By Sean Yoes, AFRO Baltimore Editor[email protected]

There has been much wringing of hands and gnashing of teeth within the Democratic Party since U.S. Supreme Court Associate Justice Anthony Kennedy announced his retirement. The imminent departure of Kennedy, the High Court’s swing vote for virtually all of his tenure, which began with his appointment by Ronald Reagan in 1988, hands a second Supreme Court pick to the most willfully ignorant, corrupt man to occupy the White House, perhaps in the history of the U.S. presidency.

But, with his second pick (the first pick of Neil Gorsuch was essentially stolen from President Obama following the death of Antonin Scalia), Trump tapped Brett Kavanaugh, a golden boy jurist of the Republican Conservative movement and a man who would seem somewhat unassailable during the Senate’s confirmation process under normal circumstances. But, of course, nothing in America seems normal these days.

Sean Yoes (Courtesy Photo)

The point is the Democratic Party has once again been backed into a corner by the most incompetent president in history, even as Trump flails via Twitter between the dual dangers of Robert Mueller and Michael Cohen. With the seemingly inevitable ascension of Kavanaugh, the party faces the prospect of a conservative judicial morass for the next 30 or 40 years and as the midterms near, the Democrats have not come forward with any discernible, cogent message beyond being anti-Trump.

The feckless leadership of the Democratic Party, led in the Congress by Sen. Charles Schumer (D-NY.) and Rep. Nancy Pelosi (D-CA.), disparagingly referred to as “Chuck and Nancy” by Trump, seems to be mirrored in Maryland by Senate President Mike Miller, Speaker of the House Mike Bush and former Gov. Martin O’Malley, the unquestioned leaders of the state’s Democratic machine.

For many, the results of the recent Democratic primary resonate as a unequivocal rebuke of the state’s Democratic establishment. In the last couple of weeks prior to the vote on June 26, O’Malley and Prince George’s County Executive Rushern Baker seemed joined at the hip, as Baker and his entourage traversed the state. In fact, many of the state’s most visible current and former Democratic current office holders seemed to line up behind Baker including, Rep. Steny Hoyer, Sen. Chris Van Hollen, Atty. Gen. Brian Frosh, former Gov. Parris Glendening, Montgomery County Executive Ike Leggett, among a phalanx of other faithful members of Maryland’s Dem machine.

The result of all that effort is that Baker got pretty much spanked by Ben Jealous, the former president of the NAACP, by 10 points in a field of nine candidates. Jealous, who had never run for political office before, received little support from Maryland’s official Democratic machine but still managed to win handily.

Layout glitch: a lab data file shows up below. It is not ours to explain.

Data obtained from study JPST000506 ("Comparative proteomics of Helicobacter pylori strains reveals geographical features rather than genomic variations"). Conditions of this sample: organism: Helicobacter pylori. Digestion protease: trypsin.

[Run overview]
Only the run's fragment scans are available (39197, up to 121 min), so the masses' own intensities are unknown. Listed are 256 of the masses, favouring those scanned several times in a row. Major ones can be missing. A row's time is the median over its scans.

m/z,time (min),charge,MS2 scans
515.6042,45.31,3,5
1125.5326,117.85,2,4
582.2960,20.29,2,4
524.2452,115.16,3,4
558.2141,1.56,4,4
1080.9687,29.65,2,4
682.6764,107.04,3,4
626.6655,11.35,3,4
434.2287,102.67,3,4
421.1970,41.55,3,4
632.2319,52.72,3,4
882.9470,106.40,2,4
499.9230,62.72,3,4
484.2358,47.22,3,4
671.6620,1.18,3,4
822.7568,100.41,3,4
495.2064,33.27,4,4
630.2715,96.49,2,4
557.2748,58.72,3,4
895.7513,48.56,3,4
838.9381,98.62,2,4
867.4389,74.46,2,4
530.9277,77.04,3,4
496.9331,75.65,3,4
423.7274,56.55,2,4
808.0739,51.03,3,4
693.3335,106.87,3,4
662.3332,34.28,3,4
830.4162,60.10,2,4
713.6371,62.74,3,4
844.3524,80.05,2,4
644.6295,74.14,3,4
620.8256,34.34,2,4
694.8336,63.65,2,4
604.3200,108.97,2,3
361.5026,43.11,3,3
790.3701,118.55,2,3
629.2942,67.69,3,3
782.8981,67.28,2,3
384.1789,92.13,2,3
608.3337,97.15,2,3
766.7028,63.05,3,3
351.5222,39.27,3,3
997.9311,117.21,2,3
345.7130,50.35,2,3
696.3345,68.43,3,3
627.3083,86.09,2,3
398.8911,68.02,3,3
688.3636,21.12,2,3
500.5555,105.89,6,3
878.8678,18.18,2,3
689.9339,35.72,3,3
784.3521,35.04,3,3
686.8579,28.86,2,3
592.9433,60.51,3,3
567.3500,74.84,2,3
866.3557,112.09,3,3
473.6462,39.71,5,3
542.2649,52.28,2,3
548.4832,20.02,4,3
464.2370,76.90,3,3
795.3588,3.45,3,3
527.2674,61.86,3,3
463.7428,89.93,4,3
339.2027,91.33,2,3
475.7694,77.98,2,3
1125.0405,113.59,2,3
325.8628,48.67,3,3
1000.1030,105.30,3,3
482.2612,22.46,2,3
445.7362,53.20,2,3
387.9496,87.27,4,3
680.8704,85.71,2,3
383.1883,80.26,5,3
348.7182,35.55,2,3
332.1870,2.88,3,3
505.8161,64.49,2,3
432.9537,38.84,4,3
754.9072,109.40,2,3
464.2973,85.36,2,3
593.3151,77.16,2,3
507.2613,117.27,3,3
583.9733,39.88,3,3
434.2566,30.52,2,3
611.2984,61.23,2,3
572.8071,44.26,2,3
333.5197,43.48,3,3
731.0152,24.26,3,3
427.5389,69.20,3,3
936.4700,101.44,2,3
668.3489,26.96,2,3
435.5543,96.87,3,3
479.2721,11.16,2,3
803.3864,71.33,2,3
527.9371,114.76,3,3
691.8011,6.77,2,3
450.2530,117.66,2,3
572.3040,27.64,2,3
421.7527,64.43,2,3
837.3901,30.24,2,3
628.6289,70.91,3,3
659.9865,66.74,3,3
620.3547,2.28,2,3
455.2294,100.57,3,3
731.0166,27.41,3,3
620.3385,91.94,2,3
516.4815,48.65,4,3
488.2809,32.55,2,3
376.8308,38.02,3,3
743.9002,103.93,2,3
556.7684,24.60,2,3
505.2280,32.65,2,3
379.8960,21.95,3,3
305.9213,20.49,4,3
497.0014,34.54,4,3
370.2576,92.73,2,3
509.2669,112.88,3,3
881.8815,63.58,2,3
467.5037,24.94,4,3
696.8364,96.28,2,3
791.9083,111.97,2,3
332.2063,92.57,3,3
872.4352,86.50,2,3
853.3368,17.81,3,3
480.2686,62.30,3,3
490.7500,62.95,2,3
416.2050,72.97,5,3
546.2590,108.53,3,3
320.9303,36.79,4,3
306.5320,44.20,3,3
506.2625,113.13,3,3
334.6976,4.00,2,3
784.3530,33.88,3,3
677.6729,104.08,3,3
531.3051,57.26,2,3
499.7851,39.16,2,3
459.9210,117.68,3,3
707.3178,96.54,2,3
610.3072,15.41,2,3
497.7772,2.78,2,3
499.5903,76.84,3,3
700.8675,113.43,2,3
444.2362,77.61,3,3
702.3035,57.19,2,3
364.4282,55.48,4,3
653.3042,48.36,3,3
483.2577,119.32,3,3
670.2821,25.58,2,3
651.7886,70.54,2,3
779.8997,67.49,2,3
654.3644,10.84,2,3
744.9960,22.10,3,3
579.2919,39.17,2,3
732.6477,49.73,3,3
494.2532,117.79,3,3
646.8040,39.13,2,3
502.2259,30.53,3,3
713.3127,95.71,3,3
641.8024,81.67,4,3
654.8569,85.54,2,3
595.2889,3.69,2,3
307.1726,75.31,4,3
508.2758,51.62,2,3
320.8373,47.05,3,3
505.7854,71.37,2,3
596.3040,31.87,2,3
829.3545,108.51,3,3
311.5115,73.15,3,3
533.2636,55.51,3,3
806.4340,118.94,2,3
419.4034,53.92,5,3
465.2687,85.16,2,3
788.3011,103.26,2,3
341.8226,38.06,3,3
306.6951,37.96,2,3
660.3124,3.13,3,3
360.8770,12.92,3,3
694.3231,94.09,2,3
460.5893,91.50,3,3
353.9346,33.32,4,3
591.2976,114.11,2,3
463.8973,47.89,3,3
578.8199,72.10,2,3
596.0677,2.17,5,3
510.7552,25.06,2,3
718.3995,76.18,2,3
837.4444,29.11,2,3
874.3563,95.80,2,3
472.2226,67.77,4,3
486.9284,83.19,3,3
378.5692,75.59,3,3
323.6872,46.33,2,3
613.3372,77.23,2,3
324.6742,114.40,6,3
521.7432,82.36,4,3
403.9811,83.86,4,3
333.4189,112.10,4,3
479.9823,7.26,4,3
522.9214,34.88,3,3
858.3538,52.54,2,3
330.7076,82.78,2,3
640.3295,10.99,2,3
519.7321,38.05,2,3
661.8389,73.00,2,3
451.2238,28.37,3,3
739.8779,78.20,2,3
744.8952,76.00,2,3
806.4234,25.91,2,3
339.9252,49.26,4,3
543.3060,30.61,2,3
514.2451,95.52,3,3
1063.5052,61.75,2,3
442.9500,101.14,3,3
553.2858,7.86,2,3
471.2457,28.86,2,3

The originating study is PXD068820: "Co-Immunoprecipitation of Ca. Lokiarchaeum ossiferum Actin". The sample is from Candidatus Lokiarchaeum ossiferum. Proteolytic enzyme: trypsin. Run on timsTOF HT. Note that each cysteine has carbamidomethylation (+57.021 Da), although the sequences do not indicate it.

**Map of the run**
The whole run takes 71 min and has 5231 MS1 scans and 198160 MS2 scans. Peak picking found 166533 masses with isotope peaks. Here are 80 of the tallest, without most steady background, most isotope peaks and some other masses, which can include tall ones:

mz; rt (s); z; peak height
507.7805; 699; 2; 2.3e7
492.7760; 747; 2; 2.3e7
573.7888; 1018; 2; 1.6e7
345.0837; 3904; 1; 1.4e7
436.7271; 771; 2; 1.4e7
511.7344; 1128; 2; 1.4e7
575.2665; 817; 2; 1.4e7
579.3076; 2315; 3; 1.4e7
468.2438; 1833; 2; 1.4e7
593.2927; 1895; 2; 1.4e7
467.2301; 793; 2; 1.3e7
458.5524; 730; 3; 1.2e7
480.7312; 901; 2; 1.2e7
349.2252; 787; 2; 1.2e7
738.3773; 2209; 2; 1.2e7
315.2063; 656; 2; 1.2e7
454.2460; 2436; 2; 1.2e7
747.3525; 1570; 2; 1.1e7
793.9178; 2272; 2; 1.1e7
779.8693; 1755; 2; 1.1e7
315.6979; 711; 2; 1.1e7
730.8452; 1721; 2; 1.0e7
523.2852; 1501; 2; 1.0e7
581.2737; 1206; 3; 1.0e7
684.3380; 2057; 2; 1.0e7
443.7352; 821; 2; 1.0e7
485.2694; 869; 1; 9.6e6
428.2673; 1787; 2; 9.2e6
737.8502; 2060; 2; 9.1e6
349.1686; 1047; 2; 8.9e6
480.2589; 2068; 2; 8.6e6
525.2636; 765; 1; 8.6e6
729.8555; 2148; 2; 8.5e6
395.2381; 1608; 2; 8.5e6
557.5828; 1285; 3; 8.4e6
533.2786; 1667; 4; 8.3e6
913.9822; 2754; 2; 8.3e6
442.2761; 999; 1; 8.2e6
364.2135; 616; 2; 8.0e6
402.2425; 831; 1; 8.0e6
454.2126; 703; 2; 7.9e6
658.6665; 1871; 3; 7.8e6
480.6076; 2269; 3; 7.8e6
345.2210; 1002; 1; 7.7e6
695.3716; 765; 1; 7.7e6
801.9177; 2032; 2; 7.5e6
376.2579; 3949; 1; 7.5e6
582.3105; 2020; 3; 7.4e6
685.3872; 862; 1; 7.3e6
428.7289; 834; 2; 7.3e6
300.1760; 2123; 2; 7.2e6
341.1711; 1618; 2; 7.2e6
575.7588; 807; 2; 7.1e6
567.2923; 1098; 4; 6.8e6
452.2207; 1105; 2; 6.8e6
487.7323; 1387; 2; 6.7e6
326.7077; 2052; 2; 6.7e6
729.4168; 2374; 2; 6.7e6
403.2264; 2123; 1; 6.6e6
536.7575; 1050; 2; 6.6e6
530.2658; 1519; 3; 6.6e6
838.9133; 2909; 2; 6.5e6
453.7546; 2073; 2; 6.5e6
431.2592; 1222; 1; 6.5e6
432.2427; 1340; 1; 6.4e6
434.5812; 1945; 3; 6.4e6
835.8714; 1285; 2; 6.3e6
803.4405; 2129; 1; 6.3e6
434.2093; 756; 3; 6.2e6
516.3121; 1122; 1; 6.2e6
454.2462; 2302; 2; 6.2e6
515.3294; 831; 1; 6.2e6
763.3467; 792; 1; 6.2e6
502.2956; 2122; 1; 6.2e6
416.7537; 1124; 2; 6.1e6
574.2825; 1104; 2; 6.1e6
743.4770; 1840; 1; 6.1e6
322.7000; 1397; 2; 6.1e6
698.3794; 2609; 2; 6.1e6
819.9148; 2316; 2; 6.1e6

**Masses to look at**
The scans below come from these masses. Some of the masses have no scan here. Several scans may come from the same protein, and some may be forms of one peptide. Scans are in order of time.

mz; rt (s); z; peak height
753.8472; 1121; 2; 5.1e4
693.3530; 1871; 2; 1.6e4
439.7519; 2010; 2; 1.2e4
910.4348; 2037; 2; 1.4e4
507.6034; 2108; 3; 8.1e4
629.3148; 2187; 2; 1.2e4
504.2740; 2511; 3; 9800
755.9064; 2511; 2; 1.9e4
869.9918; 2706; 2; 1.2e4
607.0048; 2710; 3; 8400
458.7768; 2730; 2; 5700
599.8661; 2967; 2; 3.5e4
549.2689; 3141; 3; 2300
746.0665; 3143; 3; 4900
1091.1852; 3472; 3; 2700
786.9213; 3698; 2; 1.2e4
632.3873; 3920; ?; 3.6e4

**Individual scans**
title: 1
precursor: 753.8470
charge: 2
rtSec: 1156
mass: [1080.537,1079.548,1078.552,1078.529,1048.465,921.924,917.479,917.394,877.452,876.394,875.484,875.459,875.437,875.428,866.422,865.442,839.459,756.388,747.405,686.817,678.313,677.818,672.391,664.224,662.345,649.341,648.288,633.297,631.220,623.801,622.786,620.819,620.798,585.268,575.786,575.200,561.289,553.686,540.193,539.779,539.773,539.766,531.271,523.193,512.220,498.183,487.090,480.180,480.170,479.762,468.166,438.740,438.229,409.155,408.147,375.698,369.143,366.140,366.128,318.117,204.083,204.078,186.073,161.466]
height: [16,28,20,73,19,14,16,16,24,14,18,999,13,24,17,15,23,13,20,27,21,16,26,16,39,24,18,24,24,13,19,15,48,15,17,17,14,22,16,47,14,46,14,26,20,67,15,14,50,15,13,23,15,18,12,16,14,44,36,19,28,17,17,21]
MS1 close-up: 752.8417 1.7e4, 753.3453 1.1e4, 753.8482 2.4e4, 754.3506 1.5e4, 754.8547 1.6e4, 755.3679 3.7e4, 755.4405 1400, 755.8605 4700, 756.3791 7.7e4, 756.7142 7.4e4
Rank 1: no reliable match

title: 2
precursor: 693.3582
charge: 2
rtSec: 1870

But on June 26 the Democrat machine didn’t just take a loss at the top of the state ticket, many of the primary results seemed to indicate a sweeping rejection of the state’s Democratic Party establishment. In the Senate, two of Mike Miller’s most reliable allies, Sen. Joan Carter Conway (D-43), and Sen. Nathaniel McFadden (D-45), were both defeated. McFadden, the Senate President Pro Tem, was easily beaten by first term Del. Cory McCray and Conway, chair of the powerful Education, Health and Environmental Affairs Committee, lost a tough fight to Del. Mary Washington by less than 500 votes. Sen. Barbara Robinson (D-40), another veteran of the state’s Democratic Party, was routed by Del. Antonio Hayes, another first term member of the House.

In the 41st District of Baltimore City the insurgent candidate was defeated, yet it was O’Malley’s perhaps waning political influence showcased in the midst of that loss. Sen. Jill Carter cruised to victory by more than 15 points over former Baltimore City Public School teacher J.D. Merrill, despite O’Malley working vigorously behind the scenes on behalf of Merrill, his son-in-law.

Now that Jealous has emerged as the opponent of Gov. Larry Hogan, Hogan and the Republicans have predictably attempted to paint the former reporter and editor of the Jackson Advocate, a Black-owned newspaper in Jackson, Miss., as a wild-eyed radical.

But, there’s nothing wild-eyed or radical about Jealous. Perhaps, he and many of his supporters simply realize the Democratic political machine from top to bottom may be irreparably broken.

Sean Yoes is the AFRO’s Baltimore Editor.